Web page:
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Will Israel attack Iran? Consider the source.

Over the weekend, Drudge and a good chunk of the blogosphere linked credulously to this story in The Times of London, written by one Uzi Mahnaimi. The story alleges that U.S. President George W. Bush has given Israel an "amber light" to attack Iran, according to a "senior Pentagon official."

Amber means get on with your preparations, stand by for immediate attack and tell us when you're ready," the official said.

If you read the entire piece, you'll see that it doesn't quite live up to its dramatic headline: "President George W Bush backs Israeli plan for strike on Iran." (The official is later quoted as saying, "If there is no solid plan, the amber will never turn to green," he said.)

The alarmism isn't entirely Mahnaimi's fault, since editors usually choose headlines. But our friend Uzi has a track record of breathless stories about alleged Israeli preparations to attack Iran. Here's one from January 2007 (using tactical nukes!), and another from December 2005. Or we could go back to July 2004. And remember that attack on Gaza? Mahnaimi is also notorious for reporting in 1998 that Israel was developing a biological weapon -- an "ethnic bomb" -- that would only kill Arabs.

The real story here is that the Israelis have developed plans to hit Iran's nuclear facilities -- did anyone think they hadn't? -- but the United States (correctly) thinks it's a bad idea. Read Jim Hoagland. He gets this story right.

Passport

Morning Brief: Saving Fannie's fanny

Mark Wilson/Getty Images

The Bush administration announced a sweeping rescue package for ailing mortgage titans Fannie Mae and Freddie Mac. Treasury Secretary Henry Paulson asked Congress for the authority to backstop the troubled companies. In a separate move, the Federal Reserve also opened an emergency lending window for them. Meanwhile, the Securities and Exchange Commission is investigating whether firms are keeping the lid on irresponsible rumor-mongering. Nationwide, as many as 150 banks could fail due to the mortgage crisis. So what went wrong? Julie Creswell explains.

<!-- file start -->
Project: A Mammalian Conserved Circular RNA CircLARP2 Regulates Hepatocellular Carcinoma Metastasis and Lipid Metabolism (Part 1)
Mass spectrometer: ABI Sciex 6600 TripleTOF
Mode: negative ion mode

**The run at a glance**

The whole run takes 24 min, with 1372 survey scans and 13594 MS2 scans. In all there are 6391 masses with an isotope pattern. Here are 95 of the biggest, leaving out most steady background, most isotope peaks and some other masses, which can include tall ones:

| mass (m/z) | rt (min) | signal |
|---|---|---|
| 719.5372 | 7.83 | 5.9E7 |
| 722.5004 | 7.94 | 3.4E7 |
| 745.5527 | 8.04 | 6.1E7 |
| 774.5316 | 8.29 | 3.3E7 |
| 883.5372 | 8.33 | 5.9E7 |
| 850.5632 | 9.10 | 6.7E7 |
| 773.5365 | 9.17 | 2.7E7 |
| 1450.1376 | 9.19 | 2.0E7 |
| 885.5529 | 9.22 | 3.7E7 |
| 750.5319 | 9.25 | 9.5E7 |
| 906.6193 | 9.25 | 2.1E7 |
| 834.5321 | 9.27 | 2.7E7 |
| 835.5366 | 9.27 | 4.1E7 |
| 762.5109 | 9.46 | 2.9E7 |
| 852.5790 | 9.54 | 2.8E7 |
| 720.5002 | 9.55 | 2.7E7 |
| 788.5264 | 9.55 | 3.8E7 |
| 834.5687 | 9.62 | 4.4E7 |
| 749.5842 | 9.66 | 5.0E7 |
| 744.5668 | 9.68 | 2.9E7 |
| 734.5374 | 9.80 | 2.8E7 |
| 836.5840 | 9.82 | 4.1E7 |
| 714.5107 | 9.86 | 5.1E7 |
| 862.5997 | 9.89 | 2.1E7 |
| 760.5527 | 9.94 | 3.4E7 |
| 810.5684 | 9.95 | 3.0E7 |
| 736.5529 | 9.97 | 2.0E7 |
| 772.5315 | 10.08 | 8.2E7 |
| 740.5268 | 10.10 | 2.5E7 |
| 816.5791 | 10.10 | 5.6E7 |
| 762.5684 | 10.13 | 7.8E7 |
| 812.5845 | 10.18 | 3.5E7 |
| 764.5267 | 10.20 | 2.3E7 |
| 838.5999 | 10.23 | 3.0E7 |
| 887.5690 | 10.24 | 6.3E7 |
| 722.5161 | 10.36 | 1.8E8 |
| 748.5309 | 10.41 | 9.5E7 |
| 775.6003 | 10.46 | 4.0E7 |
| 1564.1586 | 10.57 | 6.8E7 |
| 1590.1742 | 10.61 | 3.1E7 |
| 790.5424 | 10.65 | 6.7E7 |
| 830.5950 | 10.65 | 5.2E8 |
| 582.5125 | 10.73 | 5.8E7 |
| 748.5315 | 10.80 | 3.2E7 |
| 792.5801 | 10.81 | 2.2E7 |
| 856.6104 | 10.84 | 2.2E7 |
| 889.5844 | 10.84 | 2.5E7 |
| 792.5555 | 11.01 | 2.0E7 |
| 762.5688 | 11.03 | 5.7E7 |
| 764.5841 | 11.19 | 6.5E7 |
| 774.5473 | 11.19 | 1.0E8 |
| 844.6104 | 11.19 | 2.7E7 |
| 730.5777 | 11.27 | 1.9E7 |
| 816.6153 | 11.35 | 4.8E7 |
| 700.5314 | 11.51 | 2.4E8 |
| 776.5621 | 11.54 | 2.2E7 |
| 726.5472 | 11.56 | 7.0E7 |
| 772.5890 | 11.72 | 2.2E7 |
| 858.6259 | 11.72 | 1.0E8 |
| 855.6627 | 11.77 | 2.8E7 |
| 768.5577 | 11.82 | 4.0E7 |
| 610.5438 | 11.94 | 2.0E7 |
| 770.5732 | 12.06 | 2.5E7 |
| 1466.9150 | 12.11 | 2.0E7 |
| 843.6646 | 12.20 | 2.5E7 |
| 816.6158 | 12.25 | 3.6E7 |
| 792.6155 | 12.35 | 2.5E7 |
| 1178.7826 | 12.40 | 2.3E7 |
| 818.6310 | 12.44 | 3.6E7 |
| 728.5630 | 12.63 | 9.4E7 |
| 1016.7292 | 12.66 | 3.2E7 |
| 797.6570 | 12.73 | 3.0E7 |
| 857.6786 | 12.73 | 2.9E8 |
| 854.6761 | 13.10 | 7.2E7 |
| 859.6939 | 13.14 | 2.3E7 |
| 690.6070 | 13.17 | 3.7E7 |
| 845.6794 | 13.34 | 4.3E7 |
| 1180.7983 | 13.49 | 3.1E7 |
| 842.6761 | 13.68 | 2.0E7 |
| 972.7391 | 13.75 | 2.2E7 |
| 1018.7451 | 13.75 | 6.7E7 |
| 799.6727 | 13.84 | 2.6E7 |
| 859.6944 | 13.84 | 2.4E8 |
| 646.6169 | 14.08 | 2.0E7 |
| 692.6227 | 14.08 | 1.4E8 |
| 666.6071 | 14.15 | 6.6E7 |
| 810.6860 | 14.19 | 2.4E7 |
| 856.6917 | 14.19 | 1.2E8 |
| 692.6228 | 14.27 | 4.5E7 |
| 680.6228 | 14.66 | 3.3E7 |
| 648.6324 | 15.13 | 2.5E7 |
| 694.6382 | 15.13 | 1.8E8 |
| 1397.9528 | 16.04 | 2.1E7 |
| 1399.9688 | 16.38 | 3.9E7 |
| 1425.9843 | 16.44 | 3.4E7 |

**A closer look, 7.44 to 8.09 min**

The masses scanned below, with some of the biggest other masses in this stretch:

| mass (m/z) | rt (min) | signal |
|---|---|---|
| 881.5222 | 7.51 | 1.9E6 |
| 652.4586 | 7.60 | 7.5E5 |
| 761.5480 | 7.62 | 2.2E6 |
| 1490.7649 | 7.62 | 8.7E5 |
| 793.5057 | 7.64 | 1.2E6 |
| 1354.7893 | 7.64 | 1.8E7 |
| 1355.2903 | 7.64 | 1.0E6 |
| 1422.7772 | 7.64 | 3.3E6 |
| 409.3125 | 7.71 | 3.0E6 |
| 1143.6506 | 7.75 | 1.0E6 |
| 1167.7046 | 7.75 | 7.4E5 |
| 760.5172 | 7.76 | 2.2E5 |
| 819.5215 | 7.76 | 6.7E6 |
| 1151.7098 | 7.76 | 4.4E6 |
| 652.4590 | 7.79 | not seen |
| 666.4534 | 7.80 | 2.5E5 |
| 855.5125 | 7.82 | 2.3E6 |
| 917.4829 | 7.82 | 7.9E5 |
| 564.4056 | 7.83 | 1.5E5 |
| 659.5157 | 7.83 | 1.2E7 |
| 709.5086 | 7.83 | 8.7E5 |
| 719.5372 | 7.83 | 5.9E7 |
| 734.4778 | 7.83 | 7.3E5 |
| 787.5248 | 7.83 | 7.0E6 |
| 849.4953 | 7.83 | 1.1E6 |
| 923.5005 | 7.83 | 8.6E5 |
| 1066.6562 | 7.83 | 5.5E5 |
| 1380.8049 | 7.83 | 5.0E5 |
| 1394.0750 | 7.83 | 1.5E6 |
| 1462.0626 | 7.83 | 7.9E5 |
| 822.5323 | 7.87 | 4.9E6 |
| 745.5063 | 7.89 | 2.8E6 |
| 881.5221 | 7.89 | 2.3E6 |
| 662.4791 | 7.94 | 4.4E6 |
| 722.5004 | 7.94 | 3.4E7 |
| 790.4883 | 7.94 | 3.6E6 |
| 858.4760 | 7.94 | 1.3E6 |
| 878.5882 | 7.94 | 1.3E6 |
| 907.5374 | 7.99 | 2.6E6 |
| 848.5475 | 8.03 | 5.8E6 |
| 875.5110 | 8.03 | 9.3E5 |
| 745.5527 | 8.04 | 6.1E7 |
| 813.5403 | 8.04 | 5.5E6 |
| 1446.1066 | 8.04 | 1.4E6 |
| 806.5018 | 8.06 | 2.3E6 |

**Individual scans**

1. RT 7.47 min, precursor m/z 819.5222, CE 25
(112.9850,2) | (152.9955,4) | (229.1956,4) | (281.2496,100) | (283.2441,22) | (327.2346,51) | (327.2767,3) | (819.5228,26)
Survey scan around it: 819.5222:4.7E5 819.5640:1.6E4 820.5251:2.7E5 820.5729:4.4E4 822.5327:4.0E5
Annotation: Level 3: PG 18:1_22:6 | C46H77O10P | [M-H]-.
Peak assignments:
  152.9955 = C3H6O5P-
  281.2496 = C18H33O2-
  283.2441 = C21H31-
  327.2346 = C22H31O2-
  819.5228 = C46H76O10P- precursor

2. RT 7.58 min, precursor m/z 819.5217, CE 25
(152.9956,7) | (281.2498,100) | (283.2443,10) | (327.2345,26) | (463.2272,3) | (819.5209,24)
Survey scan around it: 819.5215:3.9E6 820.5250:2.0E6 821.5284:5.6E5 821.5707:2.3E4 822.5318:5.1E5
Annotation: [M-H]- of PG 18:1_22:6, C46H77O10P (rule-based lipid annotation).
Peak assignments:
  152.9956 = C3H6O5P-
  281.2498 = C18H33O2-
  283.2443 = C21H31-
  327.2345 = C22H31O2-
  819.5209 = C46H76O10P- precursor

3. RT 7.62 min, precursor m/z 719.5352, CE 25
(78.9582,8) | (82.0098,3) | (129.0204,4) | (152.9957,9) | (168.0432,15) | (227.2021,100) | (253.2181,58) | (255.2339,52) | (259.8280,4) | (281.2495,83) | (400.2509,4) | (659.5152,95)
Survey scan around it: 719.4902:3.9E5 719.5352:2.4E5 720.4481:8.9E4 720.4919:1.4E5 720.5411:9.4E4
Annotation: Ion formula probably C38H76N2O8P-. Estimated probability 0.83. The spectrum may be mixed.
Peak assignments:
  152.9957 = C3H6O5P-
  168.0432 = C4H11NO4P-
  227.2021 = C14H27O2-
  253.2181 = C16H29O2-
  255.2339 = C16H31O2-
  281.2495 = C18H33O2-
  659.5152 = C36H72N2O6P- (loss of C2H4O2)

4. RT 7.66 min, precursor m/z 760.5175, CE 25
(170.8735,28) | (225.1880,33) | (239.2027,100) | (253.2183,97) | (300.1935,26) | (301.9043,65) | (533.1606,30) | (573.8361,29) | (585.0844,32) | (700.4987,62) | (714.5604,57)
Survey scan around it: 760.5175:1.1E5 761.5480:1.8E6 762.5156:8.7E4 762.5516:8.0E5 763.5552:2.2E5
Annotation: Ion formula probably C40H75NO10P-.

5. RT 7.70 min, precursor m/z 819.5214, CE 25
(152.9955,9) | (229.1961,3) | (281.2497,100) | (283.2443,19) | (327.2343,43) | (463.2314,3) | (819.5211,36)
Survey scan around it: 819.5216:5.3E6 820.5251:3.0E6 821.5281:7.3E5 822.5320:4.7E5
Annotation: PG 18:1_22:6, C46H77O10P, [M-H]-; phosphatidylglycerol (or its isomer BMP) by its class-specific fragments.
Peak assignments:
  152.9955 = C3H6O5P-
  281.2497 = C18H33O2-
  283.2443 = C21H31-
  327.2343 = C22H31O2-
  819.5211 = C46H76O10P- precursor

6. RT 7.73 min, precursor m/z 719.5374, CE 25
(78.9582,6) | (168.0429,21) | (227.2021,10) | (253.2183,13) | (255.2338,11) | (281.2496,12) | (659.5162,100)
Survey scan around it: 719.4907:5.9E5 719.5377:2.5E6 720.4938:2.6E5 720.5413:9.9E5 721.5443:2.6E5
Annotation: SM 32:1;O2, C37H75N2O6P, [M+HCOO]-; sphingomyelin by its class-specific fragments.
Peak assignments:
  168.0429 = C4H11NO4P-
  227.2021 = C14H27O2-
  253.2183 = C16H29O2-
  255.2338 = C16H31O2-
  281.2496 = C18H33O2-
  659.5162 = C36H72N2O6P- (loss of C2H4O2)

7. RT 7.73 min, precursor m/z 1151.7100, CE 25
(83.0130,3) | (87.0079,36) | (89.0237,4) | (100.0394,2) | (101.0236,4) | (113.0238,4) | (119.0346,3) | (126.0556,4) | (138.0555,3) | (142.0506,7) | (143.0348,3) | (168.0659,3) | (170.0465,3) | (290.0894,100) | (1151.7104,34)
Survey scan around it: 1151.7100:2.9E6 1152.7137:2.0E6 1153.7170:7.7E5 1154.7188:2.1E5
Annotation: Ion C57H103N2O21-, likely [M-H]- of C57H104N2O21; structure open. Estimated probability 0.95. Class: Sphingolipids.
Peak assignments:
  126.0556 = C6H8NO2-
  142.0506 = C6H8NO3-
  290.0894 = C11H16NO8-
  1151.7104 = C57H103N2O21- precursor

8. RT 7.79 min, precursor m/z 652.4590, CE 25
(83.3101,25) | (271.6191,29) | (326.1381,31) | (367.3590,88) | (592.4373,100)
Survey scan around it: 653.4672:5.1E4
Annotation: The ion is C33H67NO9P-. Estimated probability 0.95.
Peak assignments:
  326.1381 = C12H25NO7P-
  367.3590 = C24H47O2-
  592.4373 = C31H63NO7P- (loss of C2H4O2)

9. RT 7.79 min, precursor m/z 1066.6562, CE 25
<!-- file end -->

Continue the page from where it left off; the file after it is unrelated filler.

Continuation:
Decision '08

Barack Obama is furious about the cover of the new New Yorker, which caricatures the Illinois senator as an anti-American Muslim. (Andrew Sullivan thought it was "quite funny.")

Obama discussed his foreign policy with Fareed Zakaria.

Obama is to visit Israel and the West Bank next week. He can expect questions about Iran.

The New York Times interviewed John McCain, who does not use e-mail or the Internet.

Middle East and Africa

Iraqi PM Nuri al-Maliki is walking around Baghdad, handing out cash.

Negotiations over the U.S. troop presence have reportedly broken down after the Maliki government insisted on a date for withdrawal. The Iraqis are also considering dismantling the green zone. This all "presents an enormous opportunity," Barack Obama writes in the New York Times.

Turkey indicted 86 alleged coup plotters.

Americas

The approval rating of Colombian President Álvaro Uribe has reached 91 percent. Even Hugo Chávez is sounding conciliatory notes.

Drug cartels are threatening Mexican democracy, Mexico's top spook warned.

Asia

Nine U.S. soldiers were killed in a Taliban attack on a forward operating base in Afghanistan.

India's national security advisor blamed Pakistan for the attack on the Indian Embassy in Kabul.

North Korea rejected South Korean President Lee Myung-bak's diplomatic overture, but South Korean MPs want to press ahead.

Europe

Anheuser-Busch has agreed to be acquired by the Belgium-Based InBev, NV for $52 billion -- thus creating the world's largest beer maker.

French President Nicolas Sarkozy hailed the creation of a "Union for the Mediterranean" and even brought Syrian President Bashar al-Assad out of the doghouse for the event.

French authorities rejected a woman's naturalization application, essentially, because she was too Muslim.

Today's Agenda

The American Civil Liberties Union marks the one millionth addition to the terrorist watch list.

It's Bastille Day in France.

The United Nations is hosting a meeting on the small arms trade.